Assuntos
Tecido Adiposo/imunologia , Endotoxemia , Regulação da Expressão Gênica/imunologia , Monócitos/imunologia , RNA Longo não Codificante , RNA Mensageiro , Tecido Adiposo/patologia , Animais , Endotoxemia/genética , Endotoxemia/imunologia , Endotoxemia/patologia , Feminino , Estudo de Associação Genômica Ampla , Humanos , Imunidade Inata/genética , Inflamação/genética , Inflamação/imunologia , Masculino , Camundongos , Monócitos/patologia , RNA Longo não Codificante/genética , RNA Longo não Codificante/imunologia , RNA Mensageiro/genética , RNA Mensageiro/imunologia , Análise de Sequência de RNA
17.
Circulation ; 138(22): 2469-2481, 2018 11 27.
Artigo em Inglês | MEDLINE | ID: mdl-30571344

RESUMO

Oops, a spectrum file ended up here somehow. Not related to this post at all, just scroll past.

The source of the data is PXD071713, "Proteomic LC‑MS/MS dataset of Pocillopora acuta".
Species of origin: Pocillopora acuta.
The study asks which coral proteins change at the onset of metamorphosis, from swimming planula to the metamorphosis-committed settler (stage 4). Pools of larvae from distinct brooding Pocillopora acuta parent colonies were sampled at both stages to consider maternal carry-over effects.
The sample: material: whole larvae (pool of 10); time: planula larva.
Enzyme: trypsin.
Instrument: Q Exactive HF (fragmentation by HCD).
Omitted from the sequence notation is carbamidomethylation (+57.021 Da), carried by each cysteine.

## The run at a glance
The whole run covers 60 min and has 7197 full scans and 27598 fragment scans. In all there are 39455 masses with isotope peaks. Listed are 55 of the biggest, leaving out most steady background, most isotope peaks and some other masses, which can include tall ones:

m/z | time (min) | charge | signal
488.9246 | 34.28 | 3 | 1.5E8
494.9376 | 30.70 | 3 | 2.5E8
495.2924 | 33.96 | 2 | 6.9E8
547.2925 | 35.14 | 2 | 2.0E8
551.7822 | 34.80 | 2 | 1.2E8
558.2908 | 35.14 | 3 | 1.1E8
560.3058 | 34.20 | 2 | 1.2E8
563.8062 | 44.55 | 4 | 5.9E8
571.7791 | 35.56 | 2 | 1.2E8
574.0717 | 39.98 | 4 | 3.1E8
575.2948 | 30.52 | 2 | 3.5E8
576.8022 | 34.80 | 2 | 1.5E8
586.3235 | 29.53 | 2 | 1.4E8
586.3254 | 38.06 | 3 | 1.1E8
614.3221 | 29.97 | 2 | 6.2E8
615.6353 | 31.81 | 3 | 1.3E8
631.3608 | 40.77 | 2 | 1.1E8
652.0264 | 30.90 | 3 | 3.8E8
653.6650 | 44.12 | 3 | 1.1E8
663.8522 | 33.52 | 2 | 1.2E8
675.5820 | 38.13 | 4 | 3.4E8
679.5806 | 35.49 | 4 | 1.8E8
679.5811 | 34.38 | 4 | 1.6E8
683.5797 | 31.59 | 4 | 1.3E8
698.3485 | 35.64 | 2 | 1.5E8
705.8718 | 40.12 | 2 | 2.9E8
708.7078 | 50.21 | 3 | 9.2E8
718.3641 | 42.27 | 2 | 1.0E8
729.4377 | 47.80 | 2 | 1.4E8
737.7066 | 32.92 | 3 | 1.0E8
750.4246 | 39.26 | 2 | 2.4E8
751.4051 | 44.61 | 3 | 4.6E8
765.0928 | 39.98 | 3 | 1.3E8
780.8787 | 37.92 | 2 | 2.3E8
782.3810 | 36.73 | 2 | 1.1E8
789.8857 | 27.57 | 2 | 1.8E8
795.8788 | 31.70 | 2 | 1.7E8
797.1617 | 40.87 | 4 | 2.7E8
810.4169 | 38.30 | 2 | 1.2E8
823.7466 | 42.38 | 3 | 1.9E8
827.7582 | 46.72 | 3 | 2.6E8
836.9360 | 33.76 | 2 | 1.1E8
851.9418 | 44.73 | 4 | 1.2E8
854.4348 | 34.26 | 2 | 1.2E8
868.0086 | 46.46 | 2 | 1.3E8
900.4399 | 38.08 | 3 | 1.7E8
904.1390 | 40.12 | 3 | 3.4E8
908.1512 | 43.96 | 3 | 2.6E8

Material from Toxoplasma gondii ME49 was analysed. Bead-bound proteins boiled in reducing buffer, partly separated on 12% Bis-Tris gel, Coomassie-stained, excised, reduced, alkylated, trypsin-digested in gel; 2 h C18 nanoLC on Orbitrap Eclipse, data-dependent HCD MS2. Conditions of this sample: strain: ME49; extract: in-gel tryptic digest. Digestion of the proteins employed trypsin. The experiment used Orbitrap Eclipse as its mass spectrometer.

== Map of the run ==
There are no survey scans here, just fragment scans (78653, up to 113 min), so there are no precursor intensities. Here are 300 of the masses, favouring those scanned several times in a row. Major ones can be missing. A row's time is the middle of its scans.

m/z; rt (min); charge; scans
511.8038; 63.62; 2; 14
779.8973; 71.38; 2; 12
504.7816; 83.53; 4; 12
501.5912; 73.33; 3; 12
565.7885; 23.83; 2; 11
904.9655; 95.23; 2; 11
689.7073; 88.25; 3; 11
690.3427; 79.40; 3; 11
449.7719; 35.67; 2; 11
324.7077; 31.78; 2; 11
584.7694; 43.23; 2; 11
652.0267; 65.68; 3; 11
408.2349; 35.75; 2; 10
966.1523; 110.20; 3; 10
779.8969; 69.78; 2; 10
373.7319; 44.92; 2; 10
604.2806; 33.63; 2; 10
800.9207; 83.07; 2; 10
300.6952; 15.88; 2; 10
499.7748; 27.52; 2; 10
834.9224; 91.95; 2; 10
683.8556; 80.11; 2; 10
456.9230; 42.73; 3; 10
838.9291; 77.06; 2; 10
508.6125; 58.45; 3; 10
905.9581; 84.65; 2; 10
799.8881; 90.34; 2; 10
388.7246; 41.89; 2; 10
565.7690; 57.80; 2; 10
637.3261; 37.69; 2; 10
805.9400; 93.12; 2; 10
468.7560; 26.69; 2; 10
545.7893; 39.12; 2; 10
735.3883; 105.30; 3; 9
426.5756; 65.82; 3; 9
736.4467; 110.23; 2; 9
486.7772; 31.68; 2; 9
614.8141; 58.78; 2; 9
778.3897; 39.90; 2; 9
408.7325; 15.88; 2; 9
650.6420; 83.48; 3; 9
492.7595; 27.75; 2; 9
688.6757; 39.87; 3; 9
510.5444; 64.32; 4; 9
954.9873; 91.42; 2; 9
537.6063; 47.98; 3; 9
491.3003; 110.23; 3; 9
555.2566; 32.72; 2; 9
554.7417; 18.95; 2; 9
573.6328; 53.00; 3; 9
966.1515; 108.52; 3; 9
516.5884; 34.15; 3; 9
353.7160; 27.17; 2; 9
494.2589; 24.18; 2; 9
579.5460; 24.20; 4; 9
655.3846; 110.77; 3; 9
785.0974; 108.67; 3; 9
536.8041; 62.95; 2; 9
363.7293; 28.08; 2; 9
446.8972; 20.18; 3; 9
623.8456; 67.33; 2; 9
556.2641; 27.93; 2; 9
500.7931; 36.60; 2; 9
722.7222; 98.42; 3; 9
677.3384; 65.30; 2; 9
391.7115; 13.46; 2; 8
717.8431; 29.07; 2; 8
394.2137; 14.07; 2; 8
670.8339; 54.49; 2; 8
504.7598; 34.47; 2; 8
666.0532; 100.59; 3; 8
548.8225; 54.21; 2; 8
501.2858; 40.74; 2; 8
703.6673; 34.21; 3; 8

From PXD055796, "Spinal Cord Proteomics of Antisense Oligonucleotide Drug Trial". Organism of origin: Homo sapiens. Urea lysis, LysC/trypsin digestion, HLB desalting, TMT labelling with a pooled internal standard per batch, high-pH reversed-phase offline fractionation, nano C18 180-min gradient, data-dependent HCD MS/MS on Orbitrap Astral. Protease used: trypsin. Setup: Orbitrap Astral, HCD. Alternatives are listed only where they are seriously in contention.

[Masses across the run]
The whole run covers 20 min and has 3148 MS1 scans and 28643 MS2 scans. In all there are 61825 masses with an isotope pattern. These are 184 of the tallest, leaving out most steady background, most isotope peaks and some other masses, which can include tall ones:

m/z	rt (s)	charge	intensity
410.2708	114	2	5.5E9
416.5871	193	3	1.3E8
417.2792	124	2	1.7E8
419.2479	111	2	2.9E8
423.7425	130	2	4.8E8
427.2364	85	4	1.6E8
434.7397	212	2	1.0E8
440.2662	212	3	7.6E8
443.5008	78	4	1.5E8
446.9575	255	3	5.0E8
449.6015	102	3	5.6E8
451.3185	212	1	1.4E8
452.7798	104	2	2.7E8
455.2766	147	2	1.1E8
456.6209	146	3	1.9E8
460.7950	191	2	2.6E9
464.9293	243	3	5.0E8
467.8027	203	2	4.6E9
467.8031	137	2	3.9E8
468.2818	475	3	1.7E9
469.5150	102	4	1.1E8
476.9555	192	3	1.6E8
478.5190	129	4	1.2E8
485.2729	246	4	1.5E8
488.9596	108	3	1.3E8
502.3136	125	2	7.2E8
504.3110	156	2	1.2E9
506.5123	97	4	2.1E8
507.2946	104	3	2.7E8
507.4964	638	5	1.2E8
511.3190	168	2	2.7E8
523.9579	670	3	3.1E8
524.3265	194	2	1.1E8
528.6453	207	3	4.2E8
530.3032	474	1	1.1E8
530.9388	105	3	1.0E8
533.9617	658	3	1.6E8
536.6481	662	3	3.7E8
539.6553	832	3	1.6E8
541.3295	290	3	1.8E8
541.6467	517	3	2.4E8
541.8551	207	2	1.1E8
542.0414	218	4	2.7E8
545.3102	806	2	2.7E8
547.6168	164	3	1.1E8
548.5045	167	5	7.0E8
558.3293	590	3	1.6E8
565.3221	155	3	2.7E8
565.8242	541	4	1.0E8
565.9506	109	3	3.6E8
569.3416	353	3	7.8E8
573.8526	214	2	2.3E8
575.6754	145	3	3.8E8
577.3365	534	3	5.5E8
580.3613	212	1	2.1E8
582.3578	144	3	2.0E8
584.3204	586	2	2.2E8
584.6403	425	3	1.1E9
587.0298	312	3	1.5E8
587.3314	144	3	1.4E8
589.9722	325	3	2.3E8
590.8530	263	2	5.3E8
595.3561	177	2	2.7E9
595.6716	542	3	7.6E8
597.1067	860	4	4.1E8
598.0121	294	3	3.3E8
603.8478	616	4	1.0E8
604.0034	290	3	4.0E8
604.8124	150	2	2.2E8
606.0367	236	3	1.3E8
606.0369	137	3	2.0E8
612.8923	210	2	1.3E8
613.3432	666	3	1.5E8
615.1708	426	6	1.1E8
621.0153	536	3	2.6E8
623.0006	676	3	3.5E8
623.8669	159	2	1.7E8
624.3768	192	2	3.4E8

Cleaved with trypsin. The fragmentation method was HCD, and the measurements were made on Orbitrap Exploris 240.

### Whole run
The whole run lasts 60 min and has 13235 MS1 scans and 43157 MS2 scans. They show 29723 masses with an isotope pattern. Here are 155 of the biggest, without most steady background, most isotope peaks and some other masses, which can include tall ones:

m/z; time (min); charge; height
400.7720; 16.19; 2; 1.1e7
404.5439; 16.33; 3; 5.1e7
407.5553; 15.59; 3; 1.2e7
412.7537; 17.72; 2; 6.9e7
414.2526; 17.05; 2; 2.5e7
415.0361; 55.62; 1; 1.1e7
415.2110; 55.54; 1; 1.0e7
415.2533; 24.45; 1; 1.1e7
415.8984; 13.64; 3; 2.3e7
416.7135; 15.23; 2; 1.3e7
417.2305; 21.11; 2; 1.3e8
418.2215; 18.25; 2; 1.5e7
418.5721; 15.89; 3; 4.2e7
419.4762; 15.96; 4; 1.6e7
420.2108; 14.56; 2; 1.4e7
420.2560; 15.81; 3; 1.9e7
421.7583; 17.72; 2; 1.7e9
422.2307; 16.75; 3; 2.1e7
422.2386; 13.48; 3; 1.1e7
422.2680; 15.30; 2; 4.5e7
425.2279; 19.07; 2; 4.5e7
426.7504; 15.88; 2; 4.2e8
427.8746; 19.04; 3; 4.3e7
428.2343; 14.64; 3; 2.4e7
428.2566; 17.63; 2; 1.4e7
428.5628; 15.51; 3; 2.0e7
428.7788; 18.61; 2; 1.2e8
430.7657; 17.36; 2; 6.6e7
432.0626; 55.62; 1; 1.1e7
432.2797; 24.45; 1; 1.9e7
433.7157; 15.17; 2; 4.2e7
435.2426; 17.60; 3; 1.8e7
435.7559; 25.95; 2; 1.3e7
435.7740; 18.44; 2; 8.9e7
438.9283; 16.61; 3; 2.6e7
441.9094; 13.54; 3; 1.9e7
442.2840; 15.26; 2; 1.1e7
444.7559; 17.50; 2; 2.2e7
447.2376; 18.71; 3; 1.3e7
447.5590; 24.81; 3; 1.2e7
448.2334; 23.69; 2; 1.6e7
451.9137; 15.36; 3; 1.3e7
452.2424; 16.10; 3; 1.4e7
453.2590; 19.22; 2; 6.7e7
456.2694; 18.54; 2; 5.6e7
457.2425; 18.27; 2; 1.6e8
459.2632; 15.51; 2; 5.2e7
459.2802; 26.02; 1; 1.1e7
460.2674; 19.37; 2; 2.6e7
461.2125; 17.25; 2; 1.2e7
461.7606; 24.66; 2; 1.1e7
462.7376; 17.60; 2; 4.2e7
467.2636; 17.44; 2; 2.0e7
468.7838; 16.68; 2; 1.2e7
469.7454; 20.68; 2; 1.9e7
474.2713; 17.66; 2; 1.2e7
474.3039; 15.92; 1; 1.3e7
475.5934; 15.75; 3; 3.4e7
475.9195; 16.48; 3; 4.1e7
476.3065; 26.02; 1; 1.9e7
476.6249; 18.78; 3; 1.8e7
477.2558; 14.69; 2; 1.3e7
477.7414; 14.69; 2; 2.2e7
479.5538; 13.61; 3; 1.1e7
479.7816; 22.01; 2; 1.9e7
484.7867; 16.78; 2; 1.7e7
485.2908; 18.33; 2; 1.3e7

BACKGROUND: Proteomic approaches allow measurement of thousands of proteins in a single specimen, which can accelerate biomarker discovery. However, applying these technologies to massive biobanks is not currently feasible because of the practical barriers and costs of implementing such assays at scale. To overcome these challenges, we used a "virtual proteomic" approach, linking genetically predicted protein levels to clinical diagnoses in >40 000 individuals. METHODS: We used genome-wide association data from the Framingham Heart Study (n=759) to construct genetic predictors for 1129 plasma protein levels. We validated the genetic predictors for 268 proteins and used them to compute predicted protein levels in 41 288 genotyped individuals in the Electronic Medical Records and Genomics (eMERGE) cohort. We tested associations for each predicted protein with 1128 clinical phenotypes. Lead associations were validated with directly measured protein levels and either low-density lipoprotein cholesterol or subclinical atherosclerosis in the MDCS (Malmö Diet and Cancer Study; n=651). RESULTS: In the virtual proteomic analysis in eMERGE, 55 proteins were associated with 89 distinct diagnoses at a false discovery rate q<0.1. Among these, 13 associations involved lipid (n=7) or atherosclerosis (n=6) phenotypes. We tested each association for validation in MDCS using directly measured protein levels. At Bonferroni-adjusted significance thresholds, levels of apolipoprotein E isoforms were associated with hyperlipidemia, and circulating C-type lectin domain family 1 member B and platelet-derived growth factor receptor-ß predicted subclinical atherosclerosis. Odds ratios for carotid atherosclerosis were 1.31 (95% CI, 1.08-1.58; P=0.006) per 1-SD increment in C-type lectin domain family 1 member B and 0.79 (0.66-0.94; P=0.008) per 1-SD increment in platelet-derived growth factor receptor-ß. CONCLUSIONS: We demonstrate a biomarker discovery paradigm to identify candidate biomarkers of cardiovascular and other diseases.